To be frank, its exceedingly doubtful that CBS 8, ABC 10, Fox 5 or KUSI, all professional news team who employ dozens if not hundreds of journalists, beat reporters, producers, writers, editors, and fact-checkers were all completely unaware that both video and photographic evidence from Elkin’s arrest on the night of September 15th existed. In fact, ABC 10 actually did run brief snippets of video from the arrest in their report, as well as shots of a dressed up, sunglass clad Elkins arriving at the court hearing. However, ABC 10 still opted to run a smiling snapshot Elkins for both the cover photo of the station’s web article and the video’s featured thumbnail as the first thing viewers saw on the report. This in and of itself negates any doubt that local stations in the region were unaware of other means to identify Elkins. They simply weren’t. What is far more likely however, is the likelihood that editors and/or producers over at these outlets likely made the conscious decision to purposely run photos that were flattering of Elkin’s, or one’s that at least wouldn’t further degrade or tarnish his image more than it already has been in the public eye and court of public opinion. And this brings us to the bigger problem at hand. One that goes far beyond the editing rooms of these broadcasters, the city limits of San Diego or even the state of California. We need to have a serious discussion about the bias that much of this nation’s news media still largely shows police officers; especially white police officers who are accused of and charged with serious crimes. Whether a deliberate strategic move or simply one made out of hastiness to use to the easiest photo acquire to put out a quick report to clear tight deadlines; it seems that when regular everyday members of the public and greater community are charged with crimes, that news media has no absolutely problems or qualms gathering details, combing records and archives no matter how outdated or obscure to craft a narrative around such incidents. This is important, remember proper necessary background, context and nuance are essential in effective news reporting. However, when cops and other law enforcement are accused or charged with those same exact crimes details are suddenly scant, hard to come by and the police are almost always gingerly painted and portrayed in the most positive and flattering manner possible e.g., personal/family photos in leu of mugshots and arrest video screenshots. This sad reality is made that much more infuriating, especially given the fact that time and time again the media continues to demonize, and run mugshots of Black and Latino men, women and children who are actually victims of police violence abuse, while in the same breath actual criminal cops (who many times already have a prior histories of violence and misconduct) are handled with velvet gloves and painted in the most flattering manner by the news media. In fact Black and Brown victims of police violence are routinely scrutinized far more heavily by media that most cops charged with crimes ever are; and cases such this one explored here don’t even begin to scratch the surface of wider, far deeper nationwide trend that time and time again continues to raise its ugly head at an increasingly more frequent and regular basis.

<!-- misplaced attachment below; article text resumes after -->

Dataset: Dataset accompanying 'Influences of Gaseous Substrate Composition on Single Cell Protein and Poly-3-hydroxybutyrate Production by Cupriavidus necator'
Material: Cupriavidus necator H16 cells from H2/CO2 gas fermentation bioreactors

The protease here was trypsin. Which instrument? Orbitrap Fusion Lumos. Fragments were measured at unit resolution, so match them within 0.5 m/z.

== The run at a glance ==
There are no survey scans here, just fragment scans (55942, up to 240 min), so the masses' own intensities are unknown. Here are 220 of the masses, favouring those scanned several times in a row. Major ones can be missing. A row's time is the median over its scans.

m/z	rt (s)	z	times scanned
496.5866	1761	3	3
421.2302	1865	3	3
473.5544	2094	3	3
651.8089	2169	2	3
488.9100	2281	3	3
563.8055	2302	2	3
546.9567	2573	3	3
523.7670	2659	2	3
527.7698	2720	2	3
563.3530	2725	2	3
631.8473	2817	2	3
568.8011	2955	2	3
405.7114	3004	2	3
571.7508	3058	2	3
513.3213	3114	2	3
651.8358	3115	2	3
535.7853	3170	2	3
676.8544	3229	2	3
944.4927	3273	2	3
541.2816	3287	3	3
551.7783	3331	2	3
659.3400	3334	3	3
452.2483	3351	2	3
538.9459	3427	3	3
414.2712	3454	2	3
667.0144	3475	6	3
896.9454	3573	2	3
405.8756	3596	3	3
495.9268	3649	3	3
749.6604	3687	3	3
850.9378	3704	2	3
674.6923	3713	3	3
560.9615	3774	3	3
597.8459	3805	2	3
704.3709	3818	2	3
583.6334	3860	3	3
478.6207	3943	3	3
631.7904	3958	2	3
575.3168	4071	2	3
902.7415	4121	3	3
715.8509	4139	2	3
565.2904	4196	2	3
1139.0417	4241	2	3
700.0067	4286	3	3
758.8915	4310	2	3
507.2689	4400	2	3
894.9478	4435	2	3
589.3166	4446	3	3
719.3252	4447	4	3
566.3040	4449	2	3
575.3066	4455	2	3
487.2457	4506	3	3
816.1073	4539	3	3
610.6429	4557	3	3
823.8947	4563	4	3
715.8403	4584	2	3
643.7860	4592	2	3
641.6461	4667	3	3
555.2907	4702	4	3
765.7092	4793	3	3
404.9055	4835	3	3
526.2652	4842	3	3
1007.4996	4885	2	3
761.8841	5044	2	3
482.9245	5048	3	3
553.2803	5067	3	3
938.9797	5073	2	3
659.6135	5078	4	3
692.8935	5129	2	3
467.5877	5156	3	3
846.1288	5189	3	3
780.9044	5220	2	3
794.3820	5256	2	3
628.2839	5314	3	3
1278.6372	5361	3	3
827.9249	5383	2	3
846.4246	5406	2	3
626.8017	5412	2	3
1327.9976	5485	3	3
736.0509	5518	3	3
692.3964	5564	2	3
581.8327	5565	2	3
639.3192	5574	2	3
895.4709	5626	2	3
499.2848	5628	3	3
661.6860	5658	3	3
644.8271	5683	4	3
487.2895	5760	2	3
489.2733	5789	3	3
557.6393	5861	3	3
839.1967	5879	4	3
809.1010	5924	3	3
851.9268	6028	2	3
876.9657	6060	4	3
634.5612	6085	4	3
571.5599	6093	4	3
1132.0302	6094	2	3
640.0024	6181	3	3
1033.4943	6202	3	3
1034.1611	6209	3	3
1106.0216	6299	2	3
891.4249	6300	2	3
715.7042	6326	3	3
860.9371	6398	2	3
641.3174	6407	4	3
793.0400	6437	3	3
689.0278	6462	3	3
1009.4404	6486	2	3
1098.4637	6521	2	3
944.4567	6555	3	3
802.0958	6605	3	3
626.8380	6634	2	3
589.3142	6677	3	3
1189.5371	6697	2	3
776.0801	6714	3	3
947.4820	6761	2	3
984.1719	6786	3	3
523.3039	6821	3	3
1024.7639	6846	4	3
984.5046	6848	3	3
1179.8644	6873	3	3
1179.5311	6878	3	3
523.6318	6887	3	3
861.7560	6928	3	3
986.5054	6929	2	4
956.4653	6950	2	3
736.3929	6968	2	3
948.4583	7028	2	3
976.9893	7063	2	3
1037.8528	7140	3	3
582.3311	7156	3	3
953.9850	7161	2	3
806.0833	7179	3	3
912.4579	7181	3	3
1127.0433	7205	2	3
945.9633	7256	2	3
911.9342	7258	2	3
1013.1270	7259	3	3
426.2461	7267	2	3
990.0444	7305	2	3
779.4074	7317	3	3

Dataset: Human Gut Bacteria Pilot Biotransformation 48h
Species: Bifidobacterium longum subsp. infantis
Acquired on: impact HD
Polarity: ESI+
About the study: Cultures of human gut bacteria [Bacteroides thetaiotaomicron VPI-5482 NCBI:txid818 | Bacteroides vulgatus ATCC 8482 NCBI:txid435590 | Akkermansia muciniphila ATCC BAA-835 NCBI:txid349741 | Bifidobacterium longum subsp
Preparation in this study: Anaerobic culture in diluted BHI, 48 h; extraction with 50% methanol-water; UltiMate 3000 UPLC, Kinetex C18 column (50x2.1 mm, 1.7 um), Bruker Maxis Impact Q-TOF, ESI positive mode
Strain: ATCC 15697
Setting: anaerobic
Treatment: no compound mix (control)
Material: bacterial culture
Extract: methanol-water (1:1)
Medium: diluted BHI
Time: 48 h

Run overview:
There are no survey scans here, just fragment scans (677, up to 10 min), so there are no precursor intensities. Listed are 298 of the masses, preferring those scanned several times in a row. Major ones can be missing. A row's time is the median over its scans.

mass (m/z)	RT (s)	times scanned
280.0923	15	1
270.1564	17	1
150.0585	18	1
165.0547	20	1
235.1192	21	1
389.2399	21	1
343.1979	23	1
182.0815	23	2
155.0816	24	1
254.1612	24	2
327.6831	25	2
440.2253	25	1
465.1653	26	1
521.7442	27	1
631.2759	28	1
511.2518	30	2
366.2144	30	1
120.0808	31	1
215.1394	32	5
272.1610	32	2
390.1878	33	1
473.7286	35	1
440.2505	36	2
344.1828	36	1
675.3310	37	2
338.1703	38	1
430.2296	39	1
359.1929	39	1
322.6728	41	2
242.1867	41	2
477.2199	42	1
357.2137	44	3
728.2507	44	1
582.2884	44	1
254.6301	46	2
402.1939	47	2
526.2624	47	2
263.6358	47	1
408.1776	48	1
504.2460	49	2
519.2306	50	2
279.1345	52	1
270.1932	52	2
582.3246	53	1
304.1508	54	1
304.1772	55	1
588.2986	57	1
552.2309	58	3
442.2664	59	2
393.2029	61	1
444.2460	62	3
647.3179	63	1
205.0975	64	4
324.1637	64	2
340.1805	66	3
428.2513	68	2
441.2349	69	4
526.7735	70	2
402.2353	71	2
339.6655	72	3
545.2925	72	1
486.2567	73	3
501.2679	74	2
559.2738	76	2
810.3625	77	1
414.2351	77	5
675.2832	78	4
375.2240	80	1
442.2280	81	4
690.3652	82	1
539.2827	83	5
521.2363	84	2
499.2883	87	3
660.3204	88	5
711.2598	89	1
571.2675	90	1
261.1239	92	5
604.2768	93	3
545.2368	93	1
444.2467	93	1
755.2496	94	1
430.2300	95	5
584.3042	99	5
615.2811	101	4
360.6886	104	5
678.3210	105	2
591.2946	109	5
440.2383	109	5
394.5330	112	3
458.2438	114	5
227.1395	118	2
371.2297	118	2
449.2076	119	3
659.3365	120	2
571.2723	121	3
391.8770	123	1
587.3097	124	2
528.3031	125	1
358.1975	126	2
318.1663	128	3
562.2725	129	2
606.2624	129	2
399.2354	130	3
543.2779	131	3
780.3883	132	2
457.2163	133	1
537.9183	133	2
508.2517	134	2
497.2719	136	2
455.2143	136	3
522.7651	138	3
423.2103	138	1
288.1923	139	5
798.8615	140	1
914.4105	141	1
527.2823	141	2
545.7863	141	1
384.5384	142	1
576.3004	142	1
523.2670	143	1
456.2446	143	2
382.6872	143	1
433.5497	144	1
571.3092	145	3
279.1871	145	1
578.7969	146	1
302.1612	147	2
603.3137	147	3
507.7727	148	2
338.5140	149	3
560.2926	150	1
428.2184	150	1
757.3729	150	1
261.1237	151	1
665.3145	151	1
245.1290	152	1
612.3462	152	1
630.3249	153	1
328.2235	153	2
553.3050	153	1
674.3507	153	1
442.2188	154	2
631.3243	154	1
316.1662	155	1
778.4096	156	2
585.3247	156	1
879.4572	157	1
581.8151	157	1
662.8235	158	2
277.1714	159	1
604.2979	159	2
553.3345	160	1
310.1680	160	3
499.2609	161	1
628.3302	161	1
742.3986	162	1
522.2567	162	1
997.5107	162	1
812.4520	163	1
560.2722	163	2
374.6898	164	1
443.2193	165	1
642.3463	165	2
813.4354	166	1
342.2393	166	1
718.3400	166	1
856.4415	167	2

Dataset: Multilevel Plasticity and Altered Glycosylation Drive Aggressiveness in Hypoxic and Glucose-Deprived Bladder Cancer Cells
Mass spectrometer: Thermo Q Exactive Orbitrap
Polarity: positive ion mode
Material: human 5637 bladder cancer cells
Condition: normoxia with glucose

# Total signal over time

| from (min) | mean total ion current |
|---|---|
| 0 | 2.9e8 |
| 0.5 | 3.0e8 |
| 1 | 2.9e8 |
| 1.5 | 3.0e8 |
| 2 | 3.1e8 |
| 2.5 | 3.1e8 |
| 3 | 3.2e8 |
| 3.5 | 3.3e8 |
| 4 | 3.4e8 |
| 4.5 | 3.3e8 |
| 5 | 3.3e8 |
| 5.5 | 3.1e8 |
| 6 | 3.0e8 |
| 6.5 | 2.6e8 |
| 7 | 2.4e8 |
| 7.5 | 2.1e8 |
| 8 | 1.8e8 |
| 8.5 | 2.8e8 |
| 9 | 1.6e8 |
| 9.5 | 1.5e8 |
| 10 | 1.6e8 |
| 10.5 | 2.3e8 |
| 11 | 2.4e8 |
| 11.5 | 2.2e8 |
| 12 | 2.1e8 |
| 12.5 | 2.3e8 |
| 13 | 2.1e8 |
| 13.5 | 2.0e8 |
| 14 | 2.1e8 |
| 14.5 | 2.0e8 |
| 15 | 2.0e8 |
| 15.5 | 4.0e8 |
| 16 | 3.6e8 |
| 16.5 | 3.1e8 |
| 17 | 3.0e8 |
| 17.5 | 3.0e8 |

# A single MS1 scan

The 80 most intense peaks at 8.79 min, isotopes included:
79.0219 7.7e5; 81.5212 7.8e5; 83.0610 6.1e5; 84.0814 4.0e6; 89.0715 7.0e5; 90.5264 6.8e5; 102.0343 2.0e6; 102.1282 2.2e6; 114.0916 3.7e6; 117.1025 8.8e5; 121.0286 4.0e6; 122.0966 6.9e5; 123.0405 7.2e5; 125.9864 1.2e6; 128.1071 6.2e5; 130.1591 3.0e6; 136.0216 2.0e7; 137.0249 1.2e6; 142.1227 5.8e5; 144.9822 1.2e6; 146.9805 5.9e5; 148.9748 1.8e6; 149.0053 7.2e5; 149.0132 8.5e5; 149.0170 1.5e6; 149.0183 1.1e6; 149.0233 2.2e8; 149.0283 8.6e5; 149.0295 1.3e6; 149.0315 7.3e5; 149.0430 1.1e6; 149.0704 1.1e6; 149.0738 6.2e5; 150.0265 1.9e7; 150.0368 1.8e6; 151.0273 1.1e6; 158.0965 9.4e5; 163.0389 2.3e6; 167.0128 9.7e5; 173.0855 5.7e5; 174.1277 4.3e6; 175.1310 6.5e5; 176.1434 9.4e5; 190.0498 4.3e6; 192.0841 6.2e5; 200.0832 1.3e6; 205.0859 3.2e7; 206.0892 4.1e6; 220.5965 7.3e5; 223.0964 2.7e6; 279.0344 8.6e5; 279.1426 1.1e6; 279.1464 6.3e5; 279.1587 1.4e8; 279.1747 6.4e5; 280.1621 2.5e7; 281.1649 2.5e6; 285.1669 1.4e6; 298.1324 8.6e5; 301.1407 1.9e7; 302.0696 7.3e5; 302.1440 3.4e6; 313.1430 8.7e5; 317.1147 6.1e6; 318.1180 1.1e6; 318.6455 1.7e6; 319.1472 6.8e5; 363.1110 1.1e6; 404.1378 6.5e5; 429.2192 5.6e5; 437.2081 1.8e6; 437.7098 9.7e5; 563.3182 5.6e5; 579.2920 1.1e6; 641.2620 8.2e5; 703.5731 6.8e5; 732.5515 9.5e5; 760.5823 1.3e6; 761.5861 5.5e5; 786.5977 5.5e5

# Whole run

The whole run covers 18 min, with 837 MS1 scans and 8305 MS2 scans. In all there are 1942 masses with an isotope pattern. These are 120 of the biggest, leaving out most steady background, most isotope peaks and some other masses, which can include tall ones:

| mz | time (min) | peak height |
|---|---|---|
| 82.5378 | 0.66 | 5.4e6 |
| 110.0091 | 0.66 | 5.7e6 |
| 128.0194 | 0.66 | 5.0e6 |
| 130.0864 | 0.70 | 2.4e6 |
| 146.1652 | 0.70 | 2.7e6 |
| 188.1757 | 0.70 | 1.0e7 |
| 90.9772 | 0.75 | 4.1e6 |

It’s hard to imagine any other profession or status where a person accused of committing a crime, a suspected rapist at that, would be given the privilege of having their own smiling vanity shot serve as their own mugshots in news coverage detailing their criminal activity. Yet his luxury is continually extended by the media to cops who lie, steal, rape, murder and commit other heinous crimes time and time again. The media’s double standard concerning the coverage of these crimes is not only inconsistent, it’s disingenuous and sets a dangerous precedent when one set of ethics is applied to the general public while cops and other law enforcement are treated like a special class, placed on a pedestal above the scrutiny and critical analysis of the press. There’s a problem when news media goes out of its way to further protect and insulate and already disproportionately powerful and elite bracket of society by purposely painting them in a more favorable light whether it be to gain favor and good standing or just general bias deferring to authority.